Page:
Evidence of meeting #19 for Transport, Infrastructure and Communities in the 44th Parliament, 1st Session. (The original version is on Parliament’s site, as are the minutes.) The winning word was airports.

A recording is available from Parliament.

On the agenda

MPs speaking

Also speaking

Joseph Sparling  President, Air North
Monette Pasher  Interim President, Canadian Airports Council
Anthony Norejko  President and Chief Executive Officer, Canadian Business Aviation Association
Robin Guy  Senior Director, Transportation, Infrastructure and Regulatory Policy, Canadian Chamber of Commerce
Glenn Priestley  Executive Director, Northern Air Transport Association
Julian Roberts  President and Chief Executive Officer, Pascan Inc.
Yani Gagnon  Executive Vice-President, Pascan Inc.

11:55 a.m.

NDP

Taylor Bachrach NDP Skeena—Bulkley Valley, BC

On the issue of the land the federal government leases to airports, has there ever been an assessment of the market value of that land?

11:55 a.m.

Interim President, Canadian Airports Council

Monette Pasher

I don't have that at my fingertips. I know that we have reviewed the model in recent years to look at whether this is the best way forward for Canada, and it was deemed that our model is quite effective. There could be tweaks made. I think there was a report done for the CTA review that looked at whether we are looking at aviation as a toll booth or as a spark plug.

I think we have seen throughout the pandemic, when communities have been cut off across the country, how important aviation is to our daily delivery of goods and connecting workers from coast to coast, so I think now we know how important it is.

11:55 a.m.

NDP

Taylor Bachrach NDP Skeena—Bulkley Valley, BC

I guess what I'm getting at, Ms. Pasher, is whether the airports feel that they are paying market rates for the land that they utilize, those federal lands.

11:55 a.m.

Interim President, Canadian Airports Council

Monette Pasher

Yes. I think there are some adjustments that could be made to the airport rent model. It is too expensive. It's too expensive for Canadians. It's between 10% and 12% off the top of their revenue. For all of the revenue that comes in, we're paying a fee back to government on that revenue.

Really, when you look at what happened throughout COVID, our airports were taking on a substantial amount of debt—like Pearson, a billion dollars in debt—and their rent was only waived. It has been waived to pay back in future years. It wasn't even forgiven.

I think there are ways that we could be more friendly to airports in terms of costs by the Government of Canada.

11:55 a.m.

NDP

Taylor Bachrach NDP Skeena—Bulkley Valley, BC

Okay. What I was trying to get at is my sense that airports pay a fraction of the market value for the land they occupy, and the difference between what is currently paid by airports and the actual market value of that land is essentially a subsidy by the Government of Canada.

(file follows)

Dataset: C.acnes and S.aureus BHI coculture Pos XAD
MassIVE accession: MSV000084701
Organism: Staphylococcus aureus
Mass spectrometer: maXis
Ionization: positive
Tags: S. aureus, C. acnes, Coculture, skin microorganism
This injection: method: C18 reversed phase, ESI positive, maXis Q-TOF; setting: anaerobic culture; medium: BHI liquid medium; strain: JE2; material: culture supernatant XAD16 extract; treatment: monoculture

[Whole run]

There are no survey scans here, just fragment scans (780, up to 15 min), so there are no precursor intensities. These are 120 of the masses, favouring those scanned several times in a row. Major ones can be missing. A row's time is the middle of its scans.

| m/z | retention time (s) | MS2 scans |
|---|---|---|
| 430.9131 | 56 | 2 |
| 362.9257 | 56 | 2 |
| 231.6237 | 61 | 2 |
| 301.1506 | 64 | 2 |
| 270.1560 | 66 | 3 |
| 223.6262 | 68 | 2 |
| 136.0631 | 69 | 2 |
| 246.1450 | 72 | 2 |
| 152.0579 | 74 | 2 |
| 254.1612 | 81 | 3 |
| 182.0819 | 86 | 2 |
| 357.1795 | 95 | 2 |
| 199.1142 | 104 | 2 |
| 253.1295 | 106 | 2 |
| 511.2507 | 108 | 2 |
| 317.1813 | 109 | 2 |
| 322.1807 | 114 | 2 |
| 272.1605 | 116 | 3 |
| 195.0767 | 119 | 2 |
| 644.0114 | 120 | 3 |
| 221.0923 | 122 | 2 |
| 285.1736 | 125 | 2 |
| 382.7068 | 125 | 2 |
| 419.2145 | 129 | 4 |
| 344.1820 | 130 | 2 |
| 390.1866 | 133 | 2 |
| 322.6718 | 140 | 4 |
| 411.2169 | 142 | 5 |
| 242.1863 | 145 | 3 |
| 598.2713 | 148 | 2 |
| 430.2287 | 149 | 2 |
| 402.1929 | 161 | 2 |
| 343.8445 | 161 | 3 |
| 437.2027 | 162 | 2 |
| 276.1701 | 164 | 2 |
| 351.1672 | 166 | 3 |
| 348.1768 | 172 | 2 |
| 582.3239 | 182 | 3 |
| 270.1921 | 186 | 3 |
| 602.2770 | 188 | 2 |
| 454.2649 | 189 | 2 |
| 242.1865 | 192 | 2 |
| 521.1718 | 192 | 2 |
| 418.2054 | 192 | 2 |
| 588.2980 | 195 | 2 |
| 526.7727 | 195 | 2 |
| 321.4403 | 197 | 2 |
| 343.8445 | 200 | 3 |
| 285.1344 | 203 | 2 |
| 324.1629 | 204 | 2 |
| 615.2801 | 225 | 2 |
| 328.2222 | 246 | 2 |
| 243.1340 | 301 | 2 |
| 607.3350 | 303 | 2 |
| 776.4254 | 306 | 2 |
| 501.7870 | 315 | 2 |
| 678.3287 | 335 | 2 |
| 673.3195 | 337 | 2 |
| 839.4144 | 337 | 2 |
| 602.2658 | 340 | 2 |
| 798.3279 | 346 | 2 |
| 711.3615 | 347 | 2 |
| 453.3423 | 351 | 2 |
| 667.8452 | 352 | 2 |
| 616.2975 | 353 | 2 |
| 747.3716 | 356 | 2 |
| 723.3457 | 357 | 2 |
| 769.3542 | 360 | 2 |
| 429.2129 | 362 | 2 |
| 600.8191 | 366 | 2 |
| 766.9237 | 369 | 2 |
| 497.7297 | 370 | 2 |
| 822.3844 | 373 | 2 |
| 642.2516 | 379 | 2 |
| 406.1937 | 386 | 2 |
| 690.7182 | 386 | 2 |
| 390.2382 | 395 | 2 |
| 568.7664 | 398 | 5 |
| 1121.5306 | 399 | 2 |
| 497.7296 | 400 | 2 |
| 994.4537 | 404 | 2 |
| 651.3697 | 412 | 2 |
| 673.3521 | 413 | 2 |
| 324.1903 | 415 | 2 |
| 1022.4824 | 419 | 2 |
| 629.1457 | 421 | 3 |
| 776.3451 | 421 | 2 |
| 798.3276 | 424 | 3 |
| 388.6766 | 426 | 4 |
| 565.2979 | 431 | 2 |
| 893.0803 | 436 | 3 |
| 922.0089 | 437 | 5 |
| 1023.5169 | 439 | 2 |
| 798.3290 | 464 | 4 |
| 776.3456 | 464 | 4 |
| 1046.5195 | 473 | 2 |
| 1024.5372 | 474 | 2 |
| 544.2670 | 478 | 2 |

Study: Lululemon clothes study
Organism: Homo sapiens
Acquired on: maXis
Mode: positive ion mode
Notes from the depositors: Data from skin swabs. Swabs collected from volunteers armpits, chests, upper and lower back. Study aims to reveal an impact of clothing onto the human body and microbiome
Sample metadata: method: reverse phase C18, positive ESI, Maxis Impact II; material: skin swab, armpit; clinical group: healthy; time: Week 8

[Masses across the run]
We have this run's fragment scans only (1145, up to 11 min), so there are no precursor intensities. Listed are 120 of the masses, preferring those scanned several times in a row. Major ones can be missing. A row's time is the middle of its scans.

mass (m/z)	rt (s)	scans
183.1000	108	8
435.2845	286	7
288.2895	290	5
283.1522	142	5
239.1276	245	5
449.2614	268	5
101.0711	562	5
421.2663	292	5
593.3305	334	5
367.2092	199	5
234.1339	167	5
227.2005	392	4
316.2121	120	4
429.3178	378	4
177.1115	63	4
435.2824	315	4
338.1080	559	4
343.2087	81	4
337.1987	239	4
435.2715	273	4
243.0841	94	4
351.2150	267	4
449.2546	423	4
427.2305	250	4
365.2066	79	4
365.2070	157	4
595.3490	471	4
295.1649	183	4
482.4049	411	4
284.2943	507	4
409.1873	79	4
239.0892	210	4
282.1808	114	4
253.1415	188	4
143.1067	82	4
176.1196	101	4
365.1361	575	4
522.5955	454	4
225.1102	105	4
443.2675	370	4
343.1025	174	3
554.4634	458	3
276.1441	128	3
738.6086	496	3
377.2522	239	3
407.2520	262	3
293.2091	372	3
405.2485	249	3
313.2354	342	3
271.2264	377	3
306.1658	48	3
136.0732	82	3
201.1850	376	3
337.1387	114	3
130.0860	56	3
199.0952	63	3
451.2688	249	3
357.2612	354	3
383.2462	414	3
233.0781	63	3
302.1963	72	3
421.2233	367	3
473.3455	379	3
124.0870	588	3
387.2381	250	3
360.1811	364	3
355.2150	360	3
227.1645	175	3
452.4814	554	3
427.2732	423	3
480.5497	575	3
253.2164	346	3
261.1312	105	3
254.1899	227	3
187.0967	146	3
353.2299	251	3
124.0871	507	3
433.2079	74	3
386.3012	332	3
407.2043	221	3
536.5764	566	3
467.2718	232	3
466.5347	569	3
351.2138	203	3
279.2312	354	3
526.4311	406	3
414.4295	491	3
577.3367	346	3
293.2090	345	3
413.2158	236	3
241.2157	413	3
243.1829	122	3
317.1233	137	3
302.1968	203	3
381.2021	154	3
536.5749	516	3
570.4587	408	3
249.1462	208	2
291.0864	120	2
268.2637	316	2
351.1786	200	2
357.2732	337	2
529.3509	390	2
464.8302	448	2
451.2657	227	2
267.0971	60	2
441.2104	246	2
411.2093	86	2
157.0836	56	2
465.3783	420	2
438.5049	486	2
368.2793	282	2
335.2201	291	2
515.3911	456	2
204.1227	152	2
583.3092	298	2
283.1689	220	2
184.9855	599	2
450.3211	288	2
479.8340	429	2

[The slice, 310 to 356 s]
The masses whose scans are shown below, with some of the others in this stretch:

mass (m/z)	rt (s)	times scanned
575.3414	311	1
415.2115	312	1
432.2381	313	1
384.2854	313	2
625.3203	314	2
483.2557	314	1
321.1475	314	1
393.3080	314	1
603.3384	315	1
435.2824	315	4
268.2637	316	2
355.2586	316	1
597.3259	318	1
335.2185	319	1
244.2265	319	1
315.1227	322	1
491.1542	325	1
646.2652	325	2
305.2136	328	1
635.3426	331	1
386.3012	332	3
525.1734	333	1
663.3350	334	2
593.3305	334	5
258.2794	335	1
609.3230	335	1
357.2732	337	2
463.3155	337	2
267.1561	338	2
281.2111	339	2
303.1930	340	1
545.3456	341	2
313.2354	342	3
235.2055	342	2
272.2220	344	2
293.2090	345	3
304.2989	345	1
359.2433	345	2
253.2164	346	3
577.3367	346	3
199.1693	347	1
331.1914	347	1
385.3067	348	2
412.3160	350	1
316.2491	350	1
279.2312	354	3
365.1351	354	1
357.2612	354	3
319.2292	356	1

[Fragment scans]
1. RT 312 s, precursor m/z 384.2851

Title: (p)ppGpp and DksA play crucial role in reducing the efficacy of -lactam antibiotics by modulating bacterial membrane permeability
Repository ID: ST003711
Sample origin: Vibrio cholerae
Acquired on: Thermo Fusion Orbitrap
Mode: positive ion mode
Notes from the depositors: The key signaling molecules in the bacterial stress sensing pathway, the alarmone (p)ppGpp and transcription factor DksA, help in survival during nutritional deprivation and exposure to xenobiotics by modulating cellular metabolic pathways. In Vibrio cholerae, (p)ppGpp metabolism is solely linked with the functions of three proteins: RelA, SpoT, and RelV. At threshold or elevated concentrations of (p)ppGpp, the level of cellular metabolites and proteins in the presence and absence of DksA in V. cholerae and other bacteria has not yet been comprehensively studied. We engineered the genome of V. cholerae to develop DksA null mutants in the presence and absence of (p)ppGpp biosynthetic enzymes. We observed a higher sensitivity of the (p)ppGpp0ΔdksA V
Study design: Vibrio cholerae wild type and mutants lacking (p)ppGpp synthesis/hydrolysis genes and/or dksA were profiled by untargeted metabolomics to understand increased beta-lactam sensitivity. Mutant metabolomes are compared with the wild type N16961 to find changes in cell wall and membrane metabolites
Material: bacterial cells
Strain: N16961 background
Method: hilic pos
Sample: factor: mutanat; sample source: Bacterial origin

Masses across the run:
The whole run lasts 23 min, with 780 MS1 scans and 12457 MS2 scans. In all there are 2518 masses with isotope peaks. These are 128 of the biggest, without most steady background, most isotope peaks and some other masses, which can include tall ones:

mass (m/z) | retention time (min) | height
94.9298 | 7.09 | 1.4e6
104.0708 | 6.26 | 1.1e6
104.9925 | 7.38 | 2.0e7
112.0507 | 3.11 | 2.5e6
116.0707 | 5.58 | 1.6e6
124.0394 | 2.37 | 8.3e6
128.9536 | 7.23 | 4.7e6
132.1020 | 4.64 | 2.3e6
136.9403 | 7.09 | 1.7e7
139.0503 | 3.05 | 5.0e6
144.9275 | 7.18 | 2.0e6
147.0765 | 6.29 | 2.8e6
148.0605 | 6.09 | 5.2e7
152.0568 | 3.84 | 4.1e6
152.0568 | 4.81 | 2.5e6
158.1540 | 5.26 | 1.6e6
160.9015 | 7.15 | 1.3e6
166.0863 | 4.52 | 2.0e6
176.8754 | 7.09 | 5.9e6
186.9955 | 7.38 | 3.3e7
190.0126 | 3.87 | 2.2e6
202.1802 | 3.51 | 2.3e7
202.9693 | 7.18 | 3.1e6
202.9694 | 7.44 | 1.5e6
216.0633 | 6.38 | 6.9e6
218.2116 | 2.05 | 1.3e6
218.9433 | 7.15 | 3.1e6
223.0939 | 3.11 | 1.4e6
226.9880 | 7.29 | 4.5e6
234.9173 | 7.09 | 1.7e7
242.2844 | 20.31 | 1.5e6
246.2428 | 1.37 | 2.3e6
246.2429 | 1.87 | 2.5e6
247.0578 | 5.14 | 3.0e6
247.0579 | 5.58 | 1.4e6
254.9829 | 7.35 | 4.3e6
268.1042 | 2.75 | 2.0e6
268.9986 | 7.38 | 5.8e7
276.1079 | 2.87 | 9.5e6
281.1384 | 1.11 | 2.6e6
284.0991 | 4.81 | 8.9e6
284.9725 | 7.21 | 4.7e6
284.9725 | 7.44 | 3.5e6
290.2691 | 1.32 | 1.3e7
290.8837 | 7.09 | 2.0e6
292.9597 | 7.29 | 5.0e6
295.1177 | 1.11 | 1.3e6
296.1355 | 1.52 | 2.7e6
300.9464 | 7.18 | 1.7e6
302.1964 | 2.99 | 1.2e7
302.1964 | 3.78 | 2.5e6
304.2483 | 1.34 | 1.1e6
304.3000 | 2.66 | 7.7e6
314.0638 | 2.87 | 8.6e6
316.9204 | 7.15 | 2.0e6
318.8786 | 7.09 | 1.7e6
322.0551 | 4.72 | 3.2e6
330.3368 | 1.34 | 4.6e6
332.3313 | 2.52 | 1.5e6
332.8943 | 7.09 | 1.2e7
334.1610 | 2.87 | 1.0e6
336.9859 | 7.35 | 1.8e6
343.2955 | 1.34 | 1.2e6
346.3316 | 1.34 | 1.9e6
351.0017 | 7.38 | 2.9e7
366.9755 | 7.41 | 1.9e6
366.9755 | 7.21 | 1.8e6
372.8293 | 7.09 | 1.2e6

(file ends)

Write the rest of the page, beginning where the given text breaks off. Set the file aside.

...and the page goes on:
Is that a fair characterization?

11:55 a.m.

Interim President, Canadian Airports Council

Monette Pasher

I don't have those numbers in front of me to answer that question, but as I said, when you look at our airports and the vital role we play in connecting communities, supply chains and cargo, it's so important for our Canadian framework. I think we're partners with government. It's your land, and we're delivering this as not-for-profits for our communities and making sure that Canadians can connect affordably from coast to coast. I think we need to look at ways that we can be partners together in making sure our costs are low.

11:55 a.m.

NDP

Taylor Bachrach NDP Skeena—Bulkley Valley, BC

Certainly, and I don't discount the important role that airports and air travel play in our economy.

Earlier we heard from Mr. Sparling that he feels there should be tax concessions to airlines and that in general the cost of air travel and airports should really be coming out of the government's general revenue, as opposed to the current situation that sees air passengers pay for the bulk of those costs.

Is that a view that you share?

Noon

Interim President, Canadian Airports Council

Monette Pasher

I think we have a good model in Canada now, but if you look at the airports in the U.S., they are federally owned and operated airports, which are invested in quite heavily. That's our competition. The cost of travel there is lower, and at times Canadians drive across the border so that they can get lower fares.

Can there be improvements made? Absolutely. I think the support that was given throughout the pandemic to our carriers through the regional air transportation initiative for regional carriers was needed. I think the support that was given to Air Canada was needed. We needed to reconnect our communities at a really dire time, and our aviation sector has taken on a lot of debt. I think we needed the partnership of government to get through that time. We're grateful for the support that was received.

Noon

NDP

Taylor Bachrach NDP Skeena—Bulkley Valley, BC

Yes. I agree with you that certainly the sector was hard hit by the pandemic and that there was a role for government to play.